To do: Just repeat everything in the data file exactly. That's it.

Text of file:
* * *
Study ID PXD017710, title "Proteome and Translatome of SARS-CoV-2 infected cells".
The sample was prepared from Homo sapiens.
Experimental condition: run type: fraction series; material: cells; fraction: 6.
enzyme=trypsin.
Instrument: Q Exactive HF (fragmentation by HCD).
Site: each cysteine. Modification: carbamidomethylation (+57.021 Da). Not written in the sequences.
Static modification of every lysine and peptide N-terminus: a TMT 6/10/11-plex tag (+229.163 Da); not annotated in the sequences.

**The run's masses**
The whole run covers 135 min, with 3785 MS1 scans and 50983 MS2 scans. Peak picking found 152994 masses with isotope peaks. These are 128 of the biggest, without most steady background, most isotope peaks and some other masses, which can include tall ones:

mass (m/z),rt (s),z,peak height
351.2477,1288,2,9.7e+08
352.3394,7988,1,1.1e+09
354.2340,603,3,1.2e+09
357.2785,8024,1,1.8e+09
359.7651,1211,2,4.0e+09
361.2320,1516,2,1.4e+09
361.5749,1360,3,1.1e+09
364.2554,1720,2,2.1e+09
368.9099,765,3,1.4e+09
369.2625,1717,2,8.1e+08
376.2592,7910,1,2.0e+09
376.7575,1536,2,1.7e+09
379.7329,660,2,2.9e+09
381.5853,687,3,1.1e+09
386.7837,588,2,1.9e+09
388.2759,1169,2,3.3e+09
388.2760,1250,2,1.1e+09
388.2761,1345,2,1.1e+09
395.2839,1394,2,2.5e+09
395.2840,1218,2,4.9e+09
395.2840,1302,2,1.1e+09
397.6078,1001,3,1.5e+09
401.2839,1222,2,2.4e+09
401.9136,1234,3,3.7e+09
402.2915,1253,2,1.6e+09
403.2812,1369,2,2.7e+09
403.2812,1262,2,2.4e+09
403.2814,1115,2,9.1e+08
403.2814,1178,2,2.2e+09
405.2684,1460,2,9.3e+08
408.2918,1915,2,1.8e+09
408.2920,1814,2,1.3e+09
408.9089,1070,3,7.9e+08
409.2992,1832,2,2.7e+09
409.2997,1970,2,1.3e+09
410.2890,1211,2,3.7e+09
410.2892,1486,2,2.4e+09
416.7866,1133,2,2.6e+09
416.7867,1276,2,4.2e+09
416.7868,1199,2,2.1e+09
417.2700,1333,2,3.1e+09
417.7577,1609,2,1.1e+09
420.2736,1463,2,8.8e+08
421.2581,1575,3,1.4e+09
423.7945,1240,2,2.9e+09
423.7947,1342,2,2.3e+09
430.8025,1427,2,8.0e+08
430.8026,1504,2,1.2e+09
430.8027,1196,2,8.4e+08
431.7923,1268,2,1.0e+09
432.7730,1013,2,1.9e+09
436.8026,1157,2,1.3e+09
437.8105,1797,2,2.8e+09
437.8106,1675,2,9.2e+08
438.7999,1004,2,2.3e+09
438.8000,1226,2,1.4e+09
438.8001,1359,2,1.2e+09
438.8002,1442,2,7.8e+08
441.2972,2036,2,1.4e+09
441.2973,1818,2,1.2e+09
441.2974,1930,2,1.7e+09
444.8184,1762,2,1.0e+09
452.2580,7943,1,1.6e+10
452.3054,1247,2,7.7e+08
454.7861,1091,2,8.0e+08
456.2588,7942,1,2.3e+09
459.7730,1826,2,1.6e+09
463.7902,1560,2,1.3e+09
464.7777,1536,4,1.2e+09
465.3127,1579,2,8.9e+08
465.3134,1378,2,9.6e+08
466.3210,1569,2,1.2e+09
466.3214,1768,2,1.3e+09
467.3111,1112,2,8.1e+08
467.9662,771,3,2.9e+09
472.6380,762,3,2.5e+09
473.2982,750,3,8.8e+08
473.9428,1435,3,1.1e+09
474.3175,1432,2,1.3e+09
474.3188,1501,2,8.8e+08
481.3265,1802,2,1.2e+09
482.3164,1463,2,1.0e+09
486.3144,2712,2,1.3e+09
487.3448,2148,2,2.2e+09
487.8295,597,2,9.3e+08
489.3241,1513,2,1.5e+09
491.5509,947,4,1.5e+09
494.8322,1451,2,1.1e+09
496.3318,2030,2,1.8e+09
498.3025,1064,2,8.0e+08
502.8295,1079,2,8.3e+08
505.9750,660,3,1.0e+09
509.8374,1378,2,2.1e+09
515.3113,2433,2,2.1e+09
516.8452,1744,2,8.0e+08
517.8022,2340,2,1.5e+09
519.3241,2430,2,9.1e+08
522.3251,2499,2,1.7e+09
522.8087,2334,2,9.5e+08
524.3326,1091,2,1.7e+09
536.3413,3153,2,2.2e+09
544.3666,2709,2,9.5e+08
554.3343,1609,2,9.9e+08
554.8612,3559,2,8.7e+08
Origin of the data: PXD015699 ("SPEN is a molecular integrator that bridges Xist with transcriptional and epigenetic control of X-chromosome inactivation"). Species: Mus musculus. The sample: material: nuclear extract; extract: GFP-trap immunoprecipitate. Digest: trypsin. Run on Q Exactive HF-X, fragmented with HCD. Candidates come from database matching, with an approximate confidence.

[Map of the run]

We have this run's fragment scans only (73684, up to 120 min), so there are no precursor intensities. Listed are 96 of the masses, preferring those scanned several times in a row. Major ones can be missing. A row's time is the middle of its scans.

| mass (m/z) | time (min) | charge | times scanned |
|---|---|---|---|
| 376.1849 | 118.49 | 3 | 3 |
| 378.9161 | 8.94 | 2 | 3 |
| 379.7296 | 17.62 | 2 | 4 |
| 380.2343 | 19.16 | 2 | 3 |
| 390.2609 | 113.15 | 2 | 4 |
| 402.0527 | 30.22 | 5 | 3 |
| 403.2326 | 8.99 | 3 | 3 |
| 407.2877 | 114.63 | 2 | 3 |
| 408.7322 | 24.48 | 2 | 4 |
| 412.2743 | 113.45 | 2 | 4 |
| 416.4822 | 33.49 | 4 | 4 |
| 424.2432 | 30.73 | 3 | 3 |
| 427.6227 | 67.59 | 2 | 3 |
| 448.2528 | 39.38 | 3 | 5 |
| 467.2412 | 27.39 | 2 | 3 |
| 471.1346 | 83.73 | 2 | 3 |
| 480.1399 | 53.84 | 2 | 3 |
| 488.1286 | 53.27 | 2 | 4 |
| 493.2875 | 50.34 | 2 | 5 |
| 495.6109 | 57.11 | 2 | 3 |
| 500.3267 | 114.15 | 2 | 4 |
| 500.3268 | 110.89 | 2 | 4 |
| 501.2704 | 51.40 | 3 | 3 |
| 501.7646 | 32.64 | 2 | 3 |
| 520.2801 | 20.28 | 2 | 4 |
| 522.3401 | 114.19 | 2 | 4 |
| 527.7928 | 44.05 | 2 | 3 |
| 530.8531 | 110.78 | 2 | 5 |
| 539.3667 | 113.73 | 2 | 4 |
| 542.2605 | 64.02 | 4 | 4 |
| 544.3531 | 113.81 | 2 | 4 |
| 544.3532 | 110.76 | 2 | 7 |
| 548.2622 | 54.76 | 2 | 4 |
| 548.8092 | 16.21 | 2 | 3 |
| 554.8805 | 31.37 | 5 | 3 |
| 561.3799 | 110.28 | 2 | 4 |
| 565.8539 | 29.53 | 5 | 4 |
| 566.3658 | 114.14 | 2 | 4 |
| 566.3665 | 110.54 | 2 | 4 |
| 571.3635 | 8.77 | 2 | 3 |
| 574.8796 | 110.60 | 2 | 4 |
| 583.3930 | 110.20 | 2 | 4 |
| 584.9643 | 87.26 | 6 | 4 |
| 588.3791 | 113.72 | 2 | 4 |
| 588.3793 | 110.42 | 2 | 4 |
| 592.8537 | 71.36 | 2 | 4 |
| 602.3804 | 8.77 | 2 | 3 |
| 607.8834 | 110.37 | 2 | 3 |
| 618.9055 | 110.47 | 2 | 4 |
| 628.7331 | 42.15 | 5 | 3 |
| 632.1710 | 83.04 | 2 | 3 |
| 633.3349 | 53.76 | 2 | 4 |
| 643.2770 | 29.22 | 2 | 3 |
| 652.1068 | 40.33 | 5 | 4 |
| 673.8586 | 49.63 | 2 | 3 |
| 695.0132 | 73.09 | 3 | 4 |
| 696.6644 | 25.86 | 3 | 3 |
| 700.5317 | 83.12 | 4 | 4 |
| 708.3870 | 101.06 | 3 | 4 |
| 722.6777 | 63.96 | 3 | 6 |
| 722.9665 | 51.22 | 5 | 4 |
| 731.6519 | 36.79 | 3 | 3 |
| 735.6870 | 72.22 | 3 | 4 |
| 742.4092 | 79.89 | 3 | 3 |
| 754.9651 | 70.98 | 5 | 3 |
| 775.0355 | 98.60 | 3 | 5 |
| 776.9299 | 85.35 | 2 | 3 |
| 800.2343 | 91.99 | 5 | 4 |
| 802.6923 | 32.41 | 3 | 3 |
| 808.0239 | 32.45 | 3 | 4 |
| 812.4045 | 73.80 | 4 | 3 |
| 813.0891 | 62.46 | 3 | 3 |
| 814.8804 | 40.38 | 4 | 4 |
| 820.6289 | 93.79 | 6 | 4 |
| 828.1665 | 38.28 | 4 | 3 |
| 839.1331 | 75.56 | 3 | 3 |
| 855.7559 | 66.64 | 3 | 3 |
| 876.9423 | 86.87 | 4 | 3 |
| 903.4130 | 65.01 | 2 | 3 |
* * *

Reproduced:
Study ID PXD017710, title "Proteome and Translatome of SARS-CoV-2 infected cells".
The sample was prepared from Homo sapiens.
Experimental condition: run type: fraction series; material: cells; fraction: 6.
enzyme=trypsin.
Instrument: Q Exactive HF (fragmentation by HCD).
Site: each cysteine. Modification: carbamidomethylation (+57.021 Da). Not written in the sequences.
Static modification of every lysine and peptide N-terminus: a TMT 6/10/11-plex tag (+229.163 Da); not annotated in the sequences.

**The run's masses**
The whole run covers 135 min, with 3785 MS1 scans and 50983 MS2 scans. Peak picking found 152994 masses with isotope peaks. These are 128 of the biggest, without most steady background, most isotope peaks and some other masses, which can include tall ones:

mass (m/z),rt (s),z,peak height
351.2477,1288,2,9.7e+08
352.3394,7988,1,1.1e+09
354.2340,603,3,1.2e+09
357.2785,8024,1,1.8e+09
359.7651,1211,2,4.0e+09
361.2320,1516,2,1.4e+09
361.5749,1360,3,1.1e+09
364.2554,1720,2,2.1e+09
368.9099,765,3,1.4e+09
369.2625,1717,2,8.1e+08
376.2592,7910,1,2.0e+09
376.7575,1536,2,1.7e+09
379.7329,660,2,2.9e+09
381.5853,687,3,1.1e+09
386.7837,588,2,1.9e+09
388.2759,1169,2,3.3e+09
388.2760,1250,2,1.1e+09
388.2761,1345,2,1.1e+09
395.2839,1394,2,2.5e+09
395.2840,1218,2,4.9e+09
395.2840,1302,2,1.1e+09
397.6078,1001,3,1.5e+09
401.2839,1222,2,2.4e+09
401.9136,1234,3,3.7e+09
402.2915,1253,2,1.6e+09
403.2812,1369,2,2.7e+09
403.2812,1262,2,2.4e+09
403.2814,1115,2,9.1e+08
403.2814,1178,2,2.2e+09
405.2684,1460,2,9.3e+08
408.2918,1915,2,1.8e+09
408.2920,1814,2,1.3e+09
408.9089,1070,3,7.9e+08
409.2992,1832,2,2.7e+09
409.2997,1970,2,1.3e+09
410.2890,1211,2,3.7e+09
410.2892,1486,2,2.4e+09
416.7866,1133,2,2.6e+09
416.7867,1276,2,4.2e+09
416.7868,1199,2,2.1e+09
417.2700,1333,2,3.1e+09
417.7577,1609,2,1.1e+09
420.2736,1463,2,8.8e+08
421.2581,1575,3,1.4e+09
423.7945,1240,2,2.9e+09
423.7947,1342,2,2.3e+09
430.8025,1427,2,8.0e+08
430.8026,1504,2,1.2e+09
430.8027,1196,2,8.4e+08
431.7923,1268,2,1.0e+09
432.7730,1013,2,1.9e+09
436.8026,1157,2,1.3e+09
437.8105,1797,2,2.8e+09
437.8106,1675,2,9.2e+08
438.7999,1004,2,2.3e+09
438.8000,1226,2,1.4e+09
438.8001,1359,2,1.2e+09
438.8002,1442,2,7.8e+08
441.2972,2036,2,1.4e+09
441.2973,1818,2,1.2e+09
441.2974,1930,2,1.7e+09
444.8184,1762,2,1.0e+09
452.2580,7943,1,1.6e+10
452.3054,1247,2,7.7e+08
454.7861,1091,2,8.0e+08
456.2588,7942,1,2.3e+09
459.7730,1826,2,1.6e+09
463.7902,1560,2,1.3e+09
464.7777,1536,4,1.2e+09
465.3127,1579,2,8.9e+08
465.3134,1378,2,9.6e+08
466.3210,1569,2,1.2e+09
466.3214,1768,2,1.3e+09
467.3111,1112,2,8.1e+08
467.9662,771,3,2.9e+09
472.6380,762,3,2.5e+09
473.2982,750,3,8.8e+08
473.9428,1435,3,1.1e+09
474.3175,1432,2,1.3e+09
474.3188,1501,2,8.8e+08
481.3265,1802,2,1.2e+09
482.3164,1463,2,1.0e+09
486.3144,2712,2,1.3e+09
487.3448,2148,2,2.2e+09
487.8295,597,2,9.3e+08
489.3241,1513,2,1.5e+09
491.5509,947,4,1.5e+09
494.8322,1451,2,1.1e+09
496.3318,2030,2,1.8e+09
498.3025,1064,2,8.0e+08
502.8295,1079,2,8.3e+08
505.9750,660,3,1.0e+09
509.8374,1378,2,2.1e+09
515.3113,2433,2,2.1e+09
516.8452,1744,2,8.0e+08
517.8022,2340,2,1.5e+09
519.3241,2430,2,9.1e+08
522.3251,2499,2,1.7e+09
522.8087,2334,2,9.5e+08
524.3326,1091,2,1.7e+09
536.3413,3153,2,2.2e+09
544.3666,2709,2,9.5e+08
554.3343,1609,2,9.9e+08
554.8612,3559,2,8.7e+08
Origin of the data: PXD015699 ("SPEN is a molecular integrator that bridges Xist with transcriptional and epigenetic control of X-chromosome inactivation"). Species: Mus musculus. The sample: material: nuclear extract; extract: GFP-trap immunoprecipitate. Digest: trypsin. Run on Q Exactive HF-X, fragmented with HCD. Candidates come from database matching, with an approximate confidence.

[Map of the run]

We have this run's fragment scans only (73684, up to 120 min), so there are no precursor intensities. Listed are 96 of the masses, preferring those scanned several times in a row. Major ones can be missing. A row's time is the middle of its scans.

| mass (m/z) | time (min) | charge | times scanned |
|---|---|---|---|
| 376.1849 | 118.49 | 3 | 3 |
| 378.9161 | 8.94 | 2 | 3 |
| 379.7296 | 17.62 | 2 | 4 |
| 380.2343 | 19.16 | 2 | 3 |
| 390.2609 | 113.15 | 2 | 4 |
| 402.0527 | 30.22 | 5 | 3 |
| 403.2326 | 8.99 | 3 | 3 |
| 407.2877 | 114.63 | 2 | 3 |
| 408.7322 | 24.48 | 2 | 4 |
| 412.2743 | 113.45 | 2 | 4 |
| 416.4822 | 33.49 | 4 | 4 |
| 424.2432 | 30.73 | 3 | 3 |
| 427.6227 | 67.59 | 2 | 3 |
| 448.2528 | 39.38 | 3 | 5 |
| 467.2412 | 27.39 | 2 | 3 |
| 471.1346 | 83.73 | 2 | 3 |
| 480.1399 | 53.84 | 2 | 3 |
| 488.1286 | 53.27 | 2 | 4 |
| 493.2875 | 50.34 | 2 | 5 |
| 495.6109 | 57.11 | 2 | 3 |
| 500.3267 | 114.15 | 2 | 4 |
| 500.3268 | 110.89 | 2 | 4 |
| 501.2704 | 51.40 | 3 | 3 |
| 501.7646 | 32.64 | 2 | 3 |
| 520.2801 | 20.28 | 2 | 4 |
| 522.3401 | 114.19 | 2 | 4 |
| 527.7928 | 44.05 | 2 | 3 |
| 530.8531 | 110.78 | 2 | 5 |
| 539.3667 | 113.73 | 2 | 4 |
| 542.2605 | 64.02 | 4 | 4 |
| 544.3531 | 113.81 | 2 | 4 |
| 544.3532 | 110.76 | 2 | 7 |
| 548.2622 | 54.76 | 2 | 4 |
| 548.8092 | 16.21 | 2 | 3 |
| 554.8805 | 31.37 | 5 | 3 |
| 561.3799 | 110.28 | 2 | 4 |
| 565.8539 | 29.53 | 5 | 4 |
| 566.3658 | 114.14 | 2 | 4 |
| 566.3665 | 110.54 | 2 | 4 |
| 571.3635 | 8.77 | 2 | 3 |
| 574.8796 | 110.60 | 2 | 4 |
| 583.3930 | 110.20 | 2 | 4 |
| 584.9643 | 87.26 | 6 | 4 |
| 588.3791 | 113.72 | 2 | 4 |
| 588.3793 | 110.42 | 2 | 4 |
| 592.8537 | 71.36 | 2 | 4 |
| 602.3804 | 8.77 | 2 | 3 |
| 607.8834 | 110.37 | 2 | 3 |
| 618.9055 | 110.47 | 2 | 4 |
| 628.7331 | 42.15 | 5 | 3 |
| 632.1710 | 83.04 | 2 | 3 |
| 633.3349 | 53.76 | 2 | 4 |
| 643.2770 | 29.22 | 2 | 3 |
| 652.1068 | 40.33 | 5 | 4 |
| 673.8586 | 49.63 | 2 | 3 |
| 695.0132 | 73.09 | 3 | 4 |
| 696.6644 | 25.86 | 3 | 3 |
| 700.5317 | 83.12 | 4 | 4 |
| 708.3870 | 101.06 | 3 | 4 |
| 722.6777 | 63.96 | 3 | 6 |
| 722.9665 | 51.22 | 5 | 4 |
| 731.6519 | 36.79 | 3 | 3 |
| 735.6870 | 72.22 | 3 | 4 |
| 742.4092 | 79.89 | 3 | 3 |
| 754.9651 | 70.98 | 5 | 3 |
| 775.0355 | 98.60 | 3 | 5 |
| 776.9299 | 85.35 | 2 | 3 |
| 800.2343 | 91.99 | 5 | 4 |
| 802.6923 | 32.41 | 3 | 3 |
| 808.0239 | 32.45 | 3 | 4 |
| 812.4045 | 73.80 | 4 | 3 |
| 813.0891 | 62.46 | 3 | 3 |
| 814.8804 | 40.38 | 4 | 4 |
| 820.6289 | 93.79 | 6 | 4 |
| 828.1665 | 38.28 | 4 | 3 |
| 839.1331 | 75.56 | 3 | 3 |
| 855.7559 | 66.64 | 3 | 3 |
| 876.9423 | 86.87 | 4 | 3 |
| 903.4130 | 65.01 | 2 | 3 |